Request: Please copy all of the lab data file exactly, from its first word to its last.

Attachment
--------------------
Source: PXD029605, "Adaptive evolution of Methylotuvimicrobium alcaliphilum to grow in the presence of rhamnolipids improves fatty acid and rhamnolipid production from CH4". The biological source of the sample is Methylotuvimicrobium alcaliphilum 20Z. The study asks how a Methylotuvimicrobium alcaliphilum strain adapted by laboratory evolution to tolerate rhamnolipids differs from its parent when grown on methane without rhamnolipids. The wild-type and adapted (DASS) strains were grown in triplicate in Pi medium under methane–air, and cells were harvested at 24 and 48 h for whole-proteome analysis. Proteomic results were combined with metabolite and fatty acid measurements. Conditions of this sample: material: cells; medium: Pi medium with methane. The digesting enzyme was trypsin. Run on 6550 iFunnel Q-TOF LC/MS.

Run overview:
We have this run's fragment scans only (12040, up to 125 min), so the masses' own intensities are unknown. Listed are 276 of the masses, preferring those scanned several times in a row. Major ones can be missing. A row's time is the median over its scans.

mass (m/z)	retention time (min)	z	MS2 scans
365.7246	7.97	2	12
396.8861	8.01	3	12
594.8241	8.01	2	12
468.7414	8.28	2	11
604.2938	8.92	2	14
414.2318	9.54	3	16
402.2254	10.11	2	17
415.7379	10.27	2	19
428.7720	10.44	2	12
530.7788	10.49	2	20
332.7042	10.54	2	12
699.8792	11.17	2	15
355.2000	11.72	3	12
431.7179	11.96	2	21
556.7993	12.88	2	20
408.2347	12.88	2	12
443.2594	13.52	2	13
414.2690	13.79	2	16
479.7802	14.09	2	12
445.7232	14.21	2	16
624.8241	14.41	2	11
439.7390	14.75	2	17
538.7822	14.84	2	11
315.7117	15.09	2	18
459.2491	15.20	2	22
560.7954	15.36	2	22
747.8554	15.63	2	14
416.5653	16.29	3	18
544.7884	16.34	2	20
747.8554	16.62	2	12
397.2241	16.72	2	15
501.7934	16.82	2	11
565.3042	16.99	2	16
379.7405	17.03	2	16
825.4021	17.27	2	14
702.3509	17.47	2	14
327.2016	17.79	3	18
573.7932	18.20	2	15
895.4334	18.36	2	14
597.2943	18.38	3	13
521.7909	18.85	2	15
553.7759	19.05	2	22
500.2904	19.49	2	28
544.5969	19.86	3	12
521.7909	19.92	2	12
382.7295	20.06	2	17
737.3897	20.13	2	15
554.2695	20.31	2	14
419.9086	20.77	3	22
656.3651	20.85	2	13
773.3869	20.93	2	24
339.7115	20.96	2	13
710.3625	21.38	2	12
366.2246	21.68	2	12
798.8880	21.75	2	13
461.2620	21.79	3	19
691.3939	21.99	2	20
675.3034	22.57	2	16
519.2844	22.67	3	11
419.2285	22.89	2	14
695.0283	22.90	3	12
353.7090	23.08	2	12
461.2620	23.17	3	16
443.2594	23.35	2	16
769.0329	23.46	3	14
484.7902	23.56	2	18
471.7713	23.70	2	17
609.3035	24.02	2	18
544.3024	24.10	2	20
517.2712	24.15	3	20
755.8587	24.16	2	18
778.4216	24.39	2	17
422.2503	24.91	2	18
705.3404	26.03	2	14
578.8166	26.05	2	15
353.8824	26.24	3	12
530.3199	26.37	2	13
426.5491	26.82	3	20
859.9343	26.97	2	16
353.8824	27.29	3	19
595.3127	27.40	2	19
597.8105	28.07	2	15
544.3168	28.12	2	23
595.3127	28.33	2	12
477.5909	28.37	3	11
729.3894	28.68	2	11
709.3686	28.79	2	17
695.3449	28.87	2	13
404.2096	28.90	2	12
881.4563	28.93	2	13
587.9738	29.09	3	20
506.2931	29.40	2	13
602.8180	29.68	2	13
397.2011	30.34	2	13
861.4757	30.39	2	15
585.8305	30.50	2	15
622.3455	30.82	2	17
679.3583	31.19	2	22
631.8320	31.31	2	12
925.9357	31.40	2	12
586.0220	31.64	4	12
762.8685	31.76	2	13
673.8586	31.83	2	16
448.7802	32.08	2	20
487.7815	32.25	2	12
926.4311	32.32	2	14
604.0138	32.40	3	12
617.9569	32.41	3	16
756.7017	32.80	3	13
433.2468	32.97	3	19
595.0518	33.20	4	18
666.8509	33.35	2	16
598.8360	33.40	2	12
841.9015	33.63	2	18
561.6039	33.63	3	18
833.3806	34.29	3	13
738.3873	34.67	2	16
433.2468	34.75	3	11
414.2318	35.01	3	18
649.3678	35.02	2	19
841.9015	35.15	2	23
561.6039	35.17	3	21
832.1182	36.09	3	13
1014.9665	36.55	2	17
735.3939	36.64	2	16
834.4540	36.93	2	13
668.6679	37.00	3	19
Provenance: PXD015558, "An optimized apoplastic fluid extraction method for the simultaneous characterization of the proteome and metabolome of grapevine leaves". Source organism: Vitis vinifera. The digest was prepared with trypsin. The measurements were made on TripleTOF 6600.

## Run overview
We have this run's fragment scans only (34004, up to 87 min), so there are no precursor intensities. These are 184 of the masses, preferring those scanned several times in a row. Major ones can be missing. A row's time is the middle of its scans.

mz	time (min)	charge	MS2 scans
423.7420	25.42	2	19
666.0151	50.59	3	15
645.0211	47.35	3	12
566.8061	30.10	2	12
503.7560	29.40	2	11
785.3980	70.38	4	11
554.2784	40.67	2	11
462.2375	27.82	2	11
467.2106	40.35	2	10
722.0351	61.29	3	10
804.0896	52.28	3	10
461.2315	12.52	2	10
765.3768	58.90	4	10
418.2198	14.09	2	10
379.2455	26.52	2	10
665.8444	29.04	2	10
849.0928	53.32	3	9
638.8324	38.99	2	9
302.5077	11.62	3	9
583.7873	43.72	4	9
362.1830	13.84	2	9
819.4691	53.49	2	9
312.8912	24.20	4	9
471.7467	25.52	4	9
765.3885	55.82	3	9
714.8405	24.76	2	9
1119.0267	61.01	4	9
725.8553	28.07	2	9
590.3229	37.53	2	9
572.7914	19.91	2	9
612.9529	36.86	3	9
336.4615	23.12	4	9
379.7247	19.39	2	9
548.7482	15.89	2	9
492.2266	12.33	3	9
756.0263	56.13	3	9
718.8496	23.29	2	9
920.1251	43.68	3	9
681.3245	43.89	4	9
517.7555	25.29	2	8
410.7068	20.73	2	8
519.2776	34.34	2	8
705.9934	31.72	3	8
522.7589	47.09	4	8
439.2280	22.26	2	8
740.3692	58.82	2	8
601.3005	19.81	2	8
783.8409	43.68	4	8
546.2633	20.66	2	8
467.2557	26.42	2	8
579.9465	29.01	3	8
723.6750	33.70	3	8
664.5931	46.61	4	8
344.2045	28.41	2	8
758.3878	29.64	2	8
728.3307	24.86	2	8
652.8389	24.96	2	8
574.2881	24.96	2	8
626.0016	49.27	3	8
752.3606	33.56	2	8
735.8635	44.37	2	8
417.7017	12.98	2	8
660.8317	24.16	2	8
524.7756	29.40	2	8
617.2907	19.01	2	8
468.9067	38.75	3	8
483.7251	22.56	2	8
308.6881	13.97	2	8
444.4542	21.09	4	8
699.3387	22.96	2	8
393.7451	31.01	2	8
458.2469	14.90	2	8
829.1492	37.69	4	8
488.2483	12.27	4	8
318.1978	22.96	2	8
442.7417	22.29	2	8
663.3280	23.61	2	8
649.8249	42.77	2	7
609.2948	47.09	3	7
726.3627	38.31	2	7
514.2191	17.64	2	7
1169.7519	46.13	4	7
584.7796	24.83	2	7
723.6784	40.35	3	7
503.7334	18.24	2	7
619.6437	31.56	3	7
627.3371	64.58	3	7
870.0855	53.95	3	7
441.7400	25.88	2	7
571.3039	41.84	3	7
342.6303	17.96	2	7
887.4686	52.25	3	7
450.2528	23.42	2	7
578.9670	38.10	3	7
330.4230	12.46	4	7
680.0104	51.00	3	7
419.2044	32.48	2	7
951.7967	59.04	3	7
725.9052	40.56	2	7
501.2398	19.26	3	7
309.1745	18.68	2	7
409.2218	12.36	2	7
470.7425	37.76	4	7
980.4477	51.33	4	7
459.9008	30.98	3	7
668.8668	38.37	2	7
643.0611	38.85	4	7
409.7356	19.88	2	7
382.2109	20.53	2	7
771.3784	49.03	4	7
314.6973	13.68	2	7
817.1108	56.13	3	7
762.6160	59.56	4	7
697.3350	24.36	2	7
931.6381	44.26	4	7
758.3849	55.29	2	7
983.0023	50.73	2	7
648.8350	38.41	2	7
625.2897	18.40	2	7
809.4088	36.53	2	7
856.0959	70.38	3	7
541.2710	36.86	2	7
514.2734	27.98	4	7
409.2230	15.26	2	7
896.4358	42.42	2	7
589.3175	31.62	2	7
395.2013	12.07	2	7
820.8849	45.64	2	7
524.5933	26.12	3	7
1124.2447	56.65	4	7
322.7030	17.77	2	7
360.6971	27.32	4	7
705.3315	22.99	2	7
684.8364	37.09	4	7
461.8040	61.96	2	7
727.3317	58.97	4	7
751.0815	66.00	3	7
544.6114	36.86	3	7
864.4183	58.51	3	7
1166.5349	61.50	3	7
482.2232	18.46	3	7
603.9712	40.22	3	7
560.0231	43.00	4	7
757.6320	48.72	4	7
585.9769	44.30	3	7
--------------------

Source: PXD029605, "Adaptive evolution of Methylotuvimicrobium alcaliphilum to grow in the presence of rhamnolipids improves fatty acid and rhamnolipid production from CH4". The biological source of the sample is Methylotuvimicrobium alcaliphilum 20Z. The study asks how a Methylotuvimicrobium alcaliphilum strain adapted by laboratory evolution to tolerate rhamnolipids differs from its parent when grown on methane without rhamnolipids. The wild-type and adapted (DASS) strains were grown in triplicate in Pi medium under methane–air, and cells were harvested at 24 and 48 h for whole-proteome analysis. Proteomic results were combined with metabolite and fatty acid measurements. Conditions of this sample: material: cells; medium: Pi medium with methane. The digesting enzyme was trypsin. Run on 6550 iFunnel Q-TOF LC/MS.

Run overview:
We have this run's fragment scans only (12040, up to 125 min), so the masses' own intensities are unknown. Listed are 276 of the masses, preferring those scanned several times in a row. Major ones can be missing. A row's time is the median over its scans.

mass (m/z)	retention time (min)	z	MS2 scans
365.7246	7.97	2	12
396.8861	8.01	3	12
594.8241	8.01	2	12
468.7414	8.28	2	11
604.2938	8.92	2	14
414.2318	9.54	3	16
402.2254	10.11	2	17
415.7379	10.27	2	19
428.7720	10.44	2	12
530.7788	10.49	2	20
332.7042	10.54	2	12
699.8792	11.17	2	15
355.2000	11.72	3	12
431.7179	11.96	2	21
556.7993	12.88	2	20
408.2347	12.88	2	12
443.2594	13.52	2	13
414.2690	13.79	2	16
479.7802	14.09	2	12
445.7232	14.21	2	16
624.8241	14.41	2	11
439.7390	14.75	2	17
538.7822	14.84	2	11
315.7117	15.09	2	18
459.2491	15.20	2	22
560.7954	15.36	2	22
747.8554	15.63	2	14
416.5653	16.29	3	18
544.7884	16.34	2	20
747.8554	16.62	2	12
397.2241	16.72	2	15
501.7934	16.82	2	11
565.3042	16.99	2	16
379.7405	17.03	2	16
825.4021	17.27	2	14
702.3509	17.47	2	14
327.2016	17.79	3	18
573.7932	18.20	2	15
895.4334	18.36	2	14
597.2943	18.38	3	13
521.7909	18.85	2	15
553.7759	19.05	2	22
500.2904	19.49	2	28
544.5969	19.86	3	12
521.7909	19.92	2	12
382.7295	20.06	2	17
737.3897	20.13	2	15
554.2695	20.31	2	14
419.9086	20.77	3	22
656.3651	20.85	2	13
773.3869	20.93	2	24
339.7115	20.96	2	13
710.3625	21.38	2	12
366.2246	21.68	2	12
798.8880	21.75	2	13
461.2620	21.79	3	19
691.3939	21.99	2	20
675.3034	22.57	2	16
519.2844	22.67	3	11
419.2285	22.89	2	14
695.0283	22.90	3	12
353.7090	23.08	2	12
461.2620	23.17	3	16
443.2594	23.35	2	16
769.0329	23.46	3	14
484.7902	23.56	2	18
471.7713	23.70	2	17
609.3035	24.02	2	18
544.3024	24.10	2	20
517.2712	24.15	3	20
755.8587	24.16	2	18
778.4216	24.39	2	17
422.2503	24.91	2	18
705.3404	26.03	2	14
578.8166	26.05	2	15
353.8824	26.24	3	12
530.3199	26.37	2	13
426.5491	26.82	3	20
859.9343	26.97	2	16
353.8824	27.29	3	19
595.3127	27.40	2	19
597.8105	28.07	2	15
544.3168	28.12	2	23
595.3127	28.33	2	12
477.5909	28.37	3	11
729.3894	28.68	2	11
709.3686	28.79	2	17
695.3449	28.87	2	13
404.2096	28.90	2	12
881.4563	28.93	2	13
587.9738	29.09	3	20
506.2931	29.40	2	13
602.8180	29.68	2	13
397.2011	30.34	2	13
861.4757	30.39	2	15
585.8305	30.50	2	15
622.3455	30.82	2	17
679.3583	31.19	2	22
631.8320	31.31	2	12
925.9357	31.40	2	12
586.0220	31.64	4	12
762.8685	31.76	2	13
673.8586	31.83	2	16
448.7802	32.08	2	20
487.7815	32.25	2	12
926.4311	32.32	2	14
604.0138	32.40	3	12
617.9569	32.41	3	16
756.7017	32.80	3	13
433.2468	32.97	3	19
595.0518	33.20	4	18
666.8509	33.35	2	16
598.8360	33.40	2	12
841.9015	33.63	2	18
561.6039	33.63	3	18
833.3806	34.29	3	13
738.3873	34.67	2	16
433.2468	34.75	3	11
414.2318	35.01	3	18
649.3678	35.02	2	19
841.9015	35.15	2	23
561.6039	35.17	3	21
832.1182	36.09	3	13
1014.9665	36.55	2	17
735.3939	36.64	2	16
834.4540	36.93	2	13
668.6679	37.00	3	19
Provenance: PXD015558, "An optimized apoplastic fluid extraction method for the simultaneous characterization of the proteome and metabolome of grapevine leaves". Source organism: Vitis vinifera. The digest was prepared with trypsin. The measurements were made on TripleTOF 6600.

## Run overview
We have this run's fragment scans only (34004, up to 87 min), so there are no precursor intensities. These are 184 of the masses, preferring those scanned several times in a row. Major ones can be missing. A row's time is the middle of its scans.

mz	time (min)	charge	MS2 scans
423.7420	25.42	2	19
666.0151	50.59	3	15
645.0211	47.35	3	12
566.8061	30.10	2	12
503.7560	29.40	2	11
785.3980	70.38	4	11
554.2784	40.67	2	11
462.2375	27.82	2	11
467.2106	40.35	2	10
722.0351	61.29	3	10
804.0896	52.28	3	10
461.2315	12.52	2	10
765.3768	58.90	4	10
418.2198	14.09	2	10
379.2455	26.52	2	10
665.8444	29.04	2	10
849.0928	53.32	3	9
638.8324	38.99	2	9
302.5077	11.62	3	9
583.7873	43.72	4	9
362.1830	13.84	2	9
819.4691	53.49	2	9
312.8912	24.20	4	9
471.7467	25.52	4	9
765.3885	55.82	3	9
714.8405	24.76	2	9
1119.0267	61.01	4	9
725.8553	28.07	2	9
590.3229	37.53	2	9
572.7914	19.91	2	9
612.9529	36.86	3	9
336.4615	23.12	4	9
379.7247	19.39	2	9
548.7482	15.89	2	9
492.2266	12.33	3	9
756.0263	56.13	3	9
718.8496	23.29	2	9
920.1251	43.68	3	9
681.3245	43.89	4	9
517.7555	25.29	2	8
410.7068	20.73	2	8
519.2776	34.34	2	8
705.9934	31.72	3	8
522.7589	47.09	4	8
439.2280	22.26	2	8
740.3692	58.82	2	8
601.3005	19.81	2	8
783.8409	43.68	4	8
546.2633	20.66	2	8
467.2557	26.42	2	8
579.9465	29.01	3	8
723.6750	33.70	3	8
664.5931	46.61	4	8
344.2045	28.41	2	8
758.3878	29.64	2	8
728.3307	24.86	2	8
652.8389	24.96	2	8
574.2881	24.96	2	8
626.0016	49.27	3	8
752.3606	33.56	2	8
735.8635	44.37	2	8
417.7017	12.98	2	8
660.8317	24.16	2	8
524.7756	29.40	2	8
617.2907	19.01	2	8
468.9067	38.75	3	8
483.7251	22.56	2	8
308.6881	13.97	2	8
444.4542	21.09	4	8
699.3387	22.96	2	8
393.7451	31.01	2	8
458.2469	14.90	2	8
829.1492	37.69	4	8
488.2483	12.27	4	8
318.1978	22.96	2	8
442.7417	22.29	2	8
663.3280	23.61	2	8
649.8249	42.77	2	7
609.2948	47.09	3	7
726.3627	38.31	2	7
514.2191	17.64	2	7
1169.7519	46.13	4	7
584.7796	24.83	2	7
723.6784	40.35	3	7
503.7334	18.24	2	7
619.6437	31.56	3	7
627.3371	64.58	3	7
870.0855	53.95	3	7
441.7400	25.88	2	7
571.3039	41.84	3	7
342.6303	17.96	2	7
887.4686	52.25	3	7
450.2528	23.42	2	7
578.9670	38.10	3	7
330.4230	12.46	4	7
680.0104	51.00	3	7
419.2044	32.48	2	7
951.7967	59.04	3	7
725.9052	40.56	2	7
501.2398	19.26	3	7
309.1745	18.68	2	7
409.2218	12.36	2	7
470.7425	37.76	4	7
980.4477	51.33	4	7
459.9008	30.98	3	7
668.8668	38.37	2	7
643.0611	38.85	4	7
409.7356	19.88	2	7
382.2109	20.53	2	7
771.3784	49.03	4	7
314.6973	13.68	2	7
817.1108	56.13	3	7
762.6160	59.56	4	7
697.3350	24.36	2	7
931.6381	44.26	4	7
758.3849	55.29	2	7
983.0023	50.73	2	7
648.8350	38.41	2	7
625.2897	18.40	2	7
809.4088	36.53	2	7
856.0959	70.38	3	7
541.2710	36.86	2	7
514.2734	27.98	4	7
409.2230	15.26	2	7
896.4358	42.42	2	7
589.3175	31.62	2	7
395.2013	12.07	2	7
820.8849	45.64	2	7
524.5933	26.12	3	7
1124.2447	56.65	4	7
322.7030	17.77	2	7
360.6971	27.32	4	7
705.3315	22.99	2	7
684.8364	37.09	4	7
461.8040	61.96	2	7
727.3317	58.97	4	7
751.0815	66.00	3	7
544.6114	36.86	3	7
864.4183	58.51	3	7
1166.5349	61.50	3	7
482.2232	18.46	3	7
603.9712	40.22	3	7
560.0231	43.00	4	7
757.6320	48.72	4	7
585.9769	44.30	3	7